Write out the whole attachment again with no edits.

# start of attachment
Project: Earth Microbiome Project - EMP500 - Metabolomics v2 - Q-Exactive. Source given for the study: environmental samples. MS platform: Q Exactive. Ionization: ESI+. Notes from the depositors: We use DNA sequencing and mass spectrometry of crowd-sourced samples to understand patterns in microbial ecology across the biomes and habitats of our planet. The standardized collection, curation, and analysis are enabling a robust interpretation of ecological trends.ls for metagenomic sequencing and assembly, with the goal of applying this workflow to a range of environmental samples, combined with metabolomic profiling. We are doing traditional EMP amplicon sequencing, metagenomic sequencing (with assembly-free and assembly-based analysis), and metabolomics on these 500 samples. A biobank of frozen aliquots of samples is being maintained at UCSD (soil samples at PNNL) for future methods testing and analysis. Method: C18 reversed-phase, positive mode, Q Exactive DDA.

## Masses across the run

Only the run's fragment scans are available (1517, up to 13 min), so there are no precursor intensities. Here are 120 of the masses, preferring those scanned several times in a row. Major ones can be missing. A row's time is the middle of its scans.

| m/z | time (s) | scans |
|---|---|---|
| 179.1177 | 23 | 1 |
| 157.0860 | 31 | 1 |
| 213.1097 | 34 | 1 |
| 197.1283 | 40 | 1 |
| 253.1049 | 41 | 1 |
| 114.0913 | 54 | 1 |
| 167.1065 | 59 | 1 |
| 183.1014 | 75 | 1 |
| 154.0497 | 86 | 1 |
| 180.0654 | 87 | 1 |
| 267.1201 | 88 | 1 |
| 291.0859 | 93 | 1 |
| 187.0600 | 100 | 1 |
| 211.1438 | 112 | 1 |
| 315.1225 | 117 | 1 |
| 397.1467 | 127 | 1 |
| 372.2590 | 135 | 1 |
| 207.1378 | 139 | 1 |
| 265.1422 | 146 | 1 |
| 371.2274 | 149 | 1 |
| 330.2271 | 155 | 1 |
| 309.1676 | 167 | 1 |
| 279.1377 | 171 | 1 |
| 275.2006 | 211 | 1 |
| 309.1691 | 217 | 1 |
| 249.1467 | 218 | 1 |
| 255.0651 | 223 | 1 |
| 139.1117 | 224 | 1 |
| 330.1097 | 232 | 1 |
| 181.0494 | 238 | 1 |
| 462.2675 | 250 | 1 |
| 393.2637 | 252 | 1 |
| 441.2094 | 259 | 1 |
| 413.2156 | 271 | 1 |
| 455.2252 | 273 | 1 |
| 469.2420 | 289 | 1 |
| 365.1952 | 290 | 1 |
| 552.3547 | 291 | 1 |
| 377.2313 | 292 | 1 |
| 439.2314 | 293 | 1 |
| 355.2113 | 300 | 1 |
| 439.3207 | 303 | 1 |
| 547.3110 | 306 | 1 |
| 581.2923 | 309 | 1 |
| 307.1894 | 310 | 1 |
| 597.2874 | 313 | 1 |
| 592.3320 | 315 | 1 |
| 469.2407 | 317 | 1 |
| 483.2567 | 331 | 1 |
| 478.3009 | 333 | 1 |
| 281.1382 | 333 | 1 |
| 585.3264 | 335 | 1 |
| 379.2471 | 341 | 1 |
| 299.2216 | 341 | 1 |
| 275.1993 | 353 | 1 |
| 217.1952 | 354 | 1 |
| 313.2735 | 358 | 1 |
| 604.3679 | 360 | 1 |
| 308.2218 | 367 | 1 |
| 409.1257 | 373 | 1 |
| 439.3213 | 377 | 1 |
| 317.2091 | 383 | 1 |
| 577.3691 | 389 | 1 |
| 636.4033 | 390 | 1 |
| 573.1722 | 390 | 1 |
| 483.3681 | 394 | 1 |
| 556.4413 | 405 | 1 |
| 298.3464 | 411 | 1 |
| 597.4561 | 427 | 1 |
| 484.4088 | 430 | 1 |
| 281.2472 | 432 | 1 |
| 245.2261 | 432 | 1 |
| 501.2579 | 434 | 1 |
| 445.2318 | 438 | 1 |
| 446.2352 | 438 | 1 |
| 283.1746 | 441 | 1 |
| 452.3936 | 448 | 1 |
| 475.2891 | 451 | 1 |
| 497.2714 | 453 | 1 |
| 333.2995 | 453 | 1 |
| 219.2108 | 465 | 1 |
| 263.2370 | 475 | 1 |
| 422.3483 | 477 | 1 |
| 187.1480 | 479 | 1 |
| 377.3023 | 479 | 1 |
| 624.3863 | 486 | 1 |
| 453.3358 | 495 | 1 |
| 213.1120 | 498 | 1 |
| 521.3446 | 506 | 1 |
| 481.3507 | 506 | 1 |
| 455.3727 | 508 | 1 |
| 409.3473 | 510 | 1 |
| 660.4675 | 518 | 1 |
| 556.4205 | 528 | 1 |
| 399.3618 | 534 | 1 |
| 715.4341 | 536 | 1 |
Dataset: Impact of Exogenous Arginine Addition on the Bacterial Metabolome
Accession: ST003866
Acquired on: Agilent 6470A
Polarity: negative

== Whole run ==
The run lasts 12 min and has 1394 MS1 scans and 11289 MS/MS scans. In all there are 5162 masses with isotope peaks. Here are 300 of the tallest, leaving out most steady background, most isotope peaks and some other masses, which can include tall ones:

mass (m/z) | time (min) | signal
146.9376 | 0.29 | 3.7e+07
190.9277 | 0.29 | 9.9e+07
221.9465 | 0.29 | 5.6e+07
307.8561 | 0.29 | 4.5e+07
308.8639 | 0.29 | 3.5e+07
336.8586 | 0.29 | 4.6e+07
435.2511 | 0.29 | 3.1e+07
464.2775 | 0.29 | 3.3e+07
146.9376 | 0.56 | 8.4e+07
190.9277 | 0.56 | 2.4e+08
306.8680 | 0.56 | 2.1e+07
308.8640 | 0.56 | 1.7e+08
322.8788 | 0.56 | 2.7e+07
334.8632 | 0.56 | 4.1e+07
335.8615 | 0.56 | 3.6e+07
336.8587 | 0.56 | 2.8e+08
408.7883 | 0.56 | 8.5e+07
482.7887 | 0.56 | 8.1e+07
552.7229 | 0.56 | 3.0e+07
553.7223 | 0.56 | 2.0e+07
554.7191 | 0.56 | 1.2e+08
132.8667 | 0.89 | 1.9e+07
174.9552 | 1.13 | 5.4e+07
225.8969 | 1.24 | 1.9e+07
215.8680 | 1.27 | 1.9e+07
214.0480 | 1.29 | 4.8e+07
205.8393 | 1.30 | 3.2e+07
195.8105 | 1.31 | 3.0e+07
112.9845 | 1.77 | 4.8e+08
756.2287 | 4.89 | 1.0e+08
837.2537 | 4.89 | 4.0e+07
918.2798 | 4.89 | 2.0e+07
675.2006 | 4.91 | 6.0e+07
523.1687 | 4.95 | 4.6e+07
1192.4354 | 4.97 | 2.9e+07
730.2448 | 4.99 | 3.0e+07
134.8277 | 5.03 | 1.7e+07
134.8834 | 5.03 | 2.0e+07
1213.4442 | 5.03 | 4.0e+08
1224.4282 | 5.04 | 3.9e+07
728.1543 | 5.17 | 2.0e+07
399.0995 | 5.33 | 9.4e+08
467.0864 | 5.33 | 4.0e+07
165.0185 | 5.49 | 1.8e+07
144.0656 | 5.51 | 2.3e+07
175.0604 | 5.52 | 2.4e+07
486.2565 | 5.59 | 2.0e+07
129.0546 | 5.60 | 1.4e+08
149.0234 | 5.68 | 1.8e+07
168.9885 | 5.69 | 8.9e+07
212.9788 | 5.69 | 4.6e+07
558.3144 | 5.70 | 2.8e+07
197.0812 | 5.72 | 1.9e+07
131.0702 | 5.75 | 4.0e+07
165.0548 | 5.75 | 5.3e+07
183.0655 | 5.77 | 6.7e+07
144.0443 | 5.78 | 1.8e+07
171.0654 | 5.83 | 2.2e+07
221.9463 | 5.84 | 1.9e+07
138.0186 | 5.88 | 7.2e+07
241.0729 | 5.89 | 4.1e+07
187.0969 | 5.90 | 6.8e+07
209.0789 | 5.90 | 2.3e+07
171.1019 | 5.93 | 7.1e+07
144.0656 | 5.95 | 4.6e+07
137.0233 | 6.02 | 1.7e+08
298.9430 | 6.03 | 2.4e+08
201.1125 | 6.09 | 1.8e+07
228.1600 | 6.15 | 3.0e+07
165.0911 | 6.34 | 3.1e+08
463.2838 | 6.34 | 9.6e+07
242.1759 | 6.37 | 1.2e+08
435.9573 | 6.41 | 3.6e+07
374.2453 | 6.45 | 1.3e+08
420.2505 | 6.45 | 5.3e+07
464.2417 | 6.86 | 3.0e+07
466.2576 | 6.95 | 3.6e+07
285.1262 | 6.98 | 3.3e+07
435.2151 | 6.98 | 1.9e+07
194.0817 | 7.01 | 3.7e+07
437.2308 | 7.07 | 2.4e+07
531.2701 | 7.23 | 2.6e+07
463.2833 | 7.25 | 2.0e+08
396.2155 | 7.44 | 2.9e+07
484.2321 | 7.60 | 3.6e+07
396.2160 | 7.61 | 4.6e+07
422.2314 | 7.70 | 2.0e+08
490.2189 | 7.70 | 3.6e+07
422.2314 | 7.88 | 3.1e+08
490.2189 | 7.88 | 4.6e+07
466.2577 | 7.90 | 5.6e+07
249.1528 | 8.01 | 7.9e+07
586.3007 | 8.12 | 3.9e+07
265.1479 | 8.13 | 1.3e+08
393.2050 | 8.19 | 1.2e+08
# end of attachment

Project: Earth Microbiome Project - EMP500 - Metabolomics v2 - Q-Exactive. Source given for the study: environmental samples. MS platform: Q Exactive. Ionization: ESI+. Notes from the depositors: We use DNA sequencing and mass spectrometry of crowd-sourced samples to understand patterns in microbial ecology across the biomes and habitats of our planet. The standardized collection, curation, and analysis are enabling a robust interpretation of ecological trends.ls for metagenomic sequencing and assembly, with the goal of applying this workflow to a range of environmental samples, combined with metabolomic profiling. We are doing traditional EMP amplicon sequencing, metagenomic sequencing (with assembly-free and assembly-based analysis), and metabolomics on these 500 samples. A biobank of frozen aliquots of samples is being maintained at UCSD (soil samples at PNNL) for future methods testing and analysis. Method: C18 reversed-phase, positive mode, Q Exactive DDA.

## Masses across the run

Only the run's fragment scans are available (1517, up to 13 min), so there are no precursor intensities. Here are 120 of the masses, preferring those scanned several times in a row. Major ones can be missing. A row's time is the middle of its scans.

| m/z | time (s) | scans |
|---|---|---|
| 179.1177 | 23 | 1 |
| 157.0860 | 31 | 1 |
| 213.1097 | 34 | 1 |
| 197.1283 | 40 | 1 |
| 253.1049 | 41 | 1 |
| 114.0913 | 54 | 1 |
| 167.1065 | 59 | 1 |
| 183.1014 | 75 | 1 |
| 154.0497 | 86 | 1 |
| 180.0654 | 87 | 1 |
| 267.1201 | 88 | 1 |
| 291.0859 | 93 | 1 |
| 187.0600 | 100 | 1 |
| 211.1438 | 112 | 1 |
| 315.1225 | 117 | 1 |
| 397.1467 | 127 | 1 |
| 372.2590 | 135 | 1 |
| 207.1378 | 139 | 1 |
| 265.1422 | 146 | 1 |
| 371.2274 | 149 | 1 |
| 330.2271 | 155 | 1 |
| 309.1676 | 167 | 1 |
| 279.1377 | 171 | 1 |
| 275.2006 | 211 | 1 |
| 309.1691 | 217 | 1 |
| 249.1467 | 218 | 1 |
| 255.0651 | 223 | 1 |
| 139.1117 | 224 | 1 |
| 330.1097 | 232 | 1 |
| 181.0494 | 238 | 1 |
| 462.2675 | 250 | 1 |
| 393.2637 | 252 | 1 |
| 441.2094 | 259 | 1 |
| 413.2156 | 271 | 1 |
| 455.2252 | 273 | 1 |
| 469.2420 | 289 | 1 |
| 365.1952 | 290 | 1 |
| 552.3547 | 291 | 1 |
| 377.2313 | 292 | 1 |
| 439.2314 | 293 | 1 |
| 355.2113 | 300 | 1 |
| 439.3207 | 303 | 1 |
| 547.3110 | 306 | 1 |
| 581.2923 | 309 | 1 |
| 307.1894 | 310 | 1 |
| 597.2874 | 313 | 1 |
| 592.3320 | 315 | 1 |
| 469.2407 | 317 | 1 |
| 483.2567 | 331 | 1 |
| 478.3009 | 333 | 1 |
| 281.1382 | 333 | 1 |
| 585.3264 | 335 | 1 |
| 379.2471 | 341 | 1 |
| 299.2216 | 341 | 1 |
| 275.1993 | 353 | 1 |
| 217.1952 | 354 | 1 |
| 313.2735 | 358 | 1 |
| 604.3679 | 360 | 1 |
| 308.2218 | 367 | 1 |
| 409.1257 | 373 | 1 |
| 439.3213 | 377 | 1 |
| 317.2091 | 383 | 1 |
| 577.3691 | 389 | 1 |
| 636.4033 | 390 | 1 |
| 573.1722 | 390 | 1 |
| 483.3681 | 394 | 1 |
| 556.4413 | 405 | 1 |
| 298.3464 | 411 | 1 |
| 597.4561 | 427 | 1 |
| 484.4088 | 430 | 1 |
| 281.2472 | 432 | 1 |
| 245.2261 | 432 | 1 |
| 501.2579 | 434 | 1 |
| 445.2318 | 438 | 1 |
| 446.2352 | 438 | 1 |
| 283.1746 | 441 | 1 |
| 452.3936 | 448 | 1 |
| 475.2891 | 451 | 1 |
| 497.2714 | 453 | 1 |
| 333.2995 | 453 | 1 |
| 219.2108 | 465 | 1 |
| 263.2370 | 475 | 1 |
| 422.3483 | 477 | 1 |
| 187.1480 | 479 | 1 |
| 377.3023 | 479 | 1 |
| 624.3863 | 486 | 1 |
| 453.3358 | 495 | 1 |
| 213.1120 | 498 | 1 |
| 521.3446 | 506 | 1 |
| 481.3507 | 506 | 1 |
| 455.3727 | 508 | 1 |
| 409.3473 | 510 | 1 |
| 660.4675 | 518 | 1 |
| 556.4205 | 528 | 1 |
| 399.3618 | 534 | 1 |
| 715.4341 | 536 | 1 |
Dataset: Impact of Exogenous Arginine Addition on the Bacterial Metabolome
Accession: ST003866
Acquired on: Agilent 6470A
Polarity: negative

== Whole run ==
The run lasts 12 min and has 1394 MS1 scans and 11289 MS/MS scans. In all there are 5162 masses with isotope peaks. Here are 300 of the tallest, leaving out most steady background, most isotope peaks and some other masses, which can include tall ones:

mass (m/z) | time (min) | signal
146.9376 | 0.29 | 3.7e+07
190.9277 | 0.29 | 9.9e+07
221.9465 | 0.29 | 5.6e+07
307.8561 | 0.29 | 4.5e+07
308.8639 | 0.29 | 3.5e+07
336.8586 | 0.29 | 4.6e+07
435.2511 | 0.29 | 3.1e+07
464.2775 | 0.29 | 3.3e+07
146.9376 | 0.56 | 8.4e+07
190.9277 | 0.56 | 2.4e+08
306.8680 | 0.56 | 2.1e+07
308.8640 | 0.56 | 1.7e+08
322.8788 | 0.56 | 2.7e+07
334.8632 | 0.56 | 4.1e+07
335.8615 | 0.56 | 3.6e+07
336.8587 | 0.56 | 2.8e+08
408.7883 | 0.56 | 8.5e+07
482.7887 | 0.56 | 8.1e+07
552.7229 | 0.56 | 3.0e+07
553.7223 | 0.56 | 2.0e+07
554.7191 | 0.56 | 1.2e+08
132.8667 | 0.89 | 1.9e+07
174.9552 | 1.13 | 5.4e+07
225.8969 | 1.24 | 1.9e+07
215.8680 | 1.27 | 1.9e+07
214.0480 | 1.29 | 4.8e+07
205.8393 | 1.30 | 3.2e+07
195.8105 | 1.31 | 3.0e+07
112.9845 | 1.77 | 4.8e+08
756.2287 | 4.89 | 1.0e+08
837.2537 | 4.89 | 4.0e+07
918.2798 | 4.89 | 2.0e+07
675.2006 | 4.91 | 6.0e+07
523.1687 | 4.95 | 4.6e+07
1192.4354 | 4.97 | 2.9e+07
730.2448 | 4.99 | 3.0e+07
134.8277 | 5.03 | 1.7e+07
134.8834 | 5.03 | 2.0e+07
1213.4442 | 5.03 | 4.0e+08
1224.4282 | 5.04 | 3.9e+07
728.1543 | 5.17 | 2.0e+07
399.0995 | 5.33 | 9.4e+08
467.0864 | 5.33 | 4.0e+07
165.0185 | 5.49 | 1.8e+07
144.0656 | 5.51 | 2.3e+07
175.0604 | 5.52 | 2.4e+07
486.2565 | 5.59 | 2.0e+07
129.0546 | 5.60 | 1.4e+08
149.0234 | 5.68 | 1.8e+07
168.9885 | 5.69 | 8.9e+07
212.9788 | 5.69 | 4.6e+07
558.3144 | 5.70 | 2.8e+07
197.0812 | 5.72 | 1.9e+07
131.0702 | 5.75 | 4.0e+07
165.0548 | 5.75 | 5.3e+07
183.0655 | 5.77 | 6.7e+07
144.0443 | 5.78 | 1.8e+07
171.0654 | 5.83 | 2.2e+07
221.9463 | 5.84 | 1.9e+07
138.0186 | 5.88 | 7.2e+07
241.0729 | 5.89 | 4.1e+07
187.0969 | 5.90 | 6.8e+07
209.0789 | 5.90 | 2.3e+07
171.1019 | 5.93 | 7.1e+07
144.0656 | 5.95 | 4.6e+07
137.0233 | 6.02 | 1.7e+08
298.9430 | 6.03 | 2.4e+08
201.1125 | 6.09 | 1.8e+07
228.1600 | 6.15 | 3.0e+07
165.0911 | 6.34 | 3.1e+08
463.2838 | 6.34 | 9.6e+07
242.1759 | 6.37 | 1.2e+08
435.9573 | 6.41 | 3.6e+07
374.2453 | 6.45 | 1.3e+08
420.2505 | 6.45 | 5.3e+07
464.2417 | 6.86 | 3.0e+07
466.2576 | 6.95 | 3.6e+07
285.1262 | 6.98 | 3.3e+07
435.2151 | 6.98 | 1.9e+07
194.0817 | 7.01 | 3.7e+07
437.2308 | 7.07 | 2.4e+07
531.2701 | 7.23 | 2.6e+07
463.2833 | 7.25 | 2.0e+08
396.2155 | 7.44 | 2.9e+07
484.2321 | 7.60 | 3.6e+07
396.2160 | 7.61 | 4.6e+07
422.2314 | 7.70 | 2.0e+08
490.2189 | 7.70 | 3.6e+07
422.2314 | 7.88 | 3.1e+08
490.2189 | 7.88 | 4.6e+07
466.2577 | 7.90 | 5.6e+07
249.1528 | 8.01 | 7.9e+07
586.3007 | 8.12 | 3.9e+07
265.1479 | 8.13 | 1.3e+08
393.2050 | 8.19 | 1.2e+08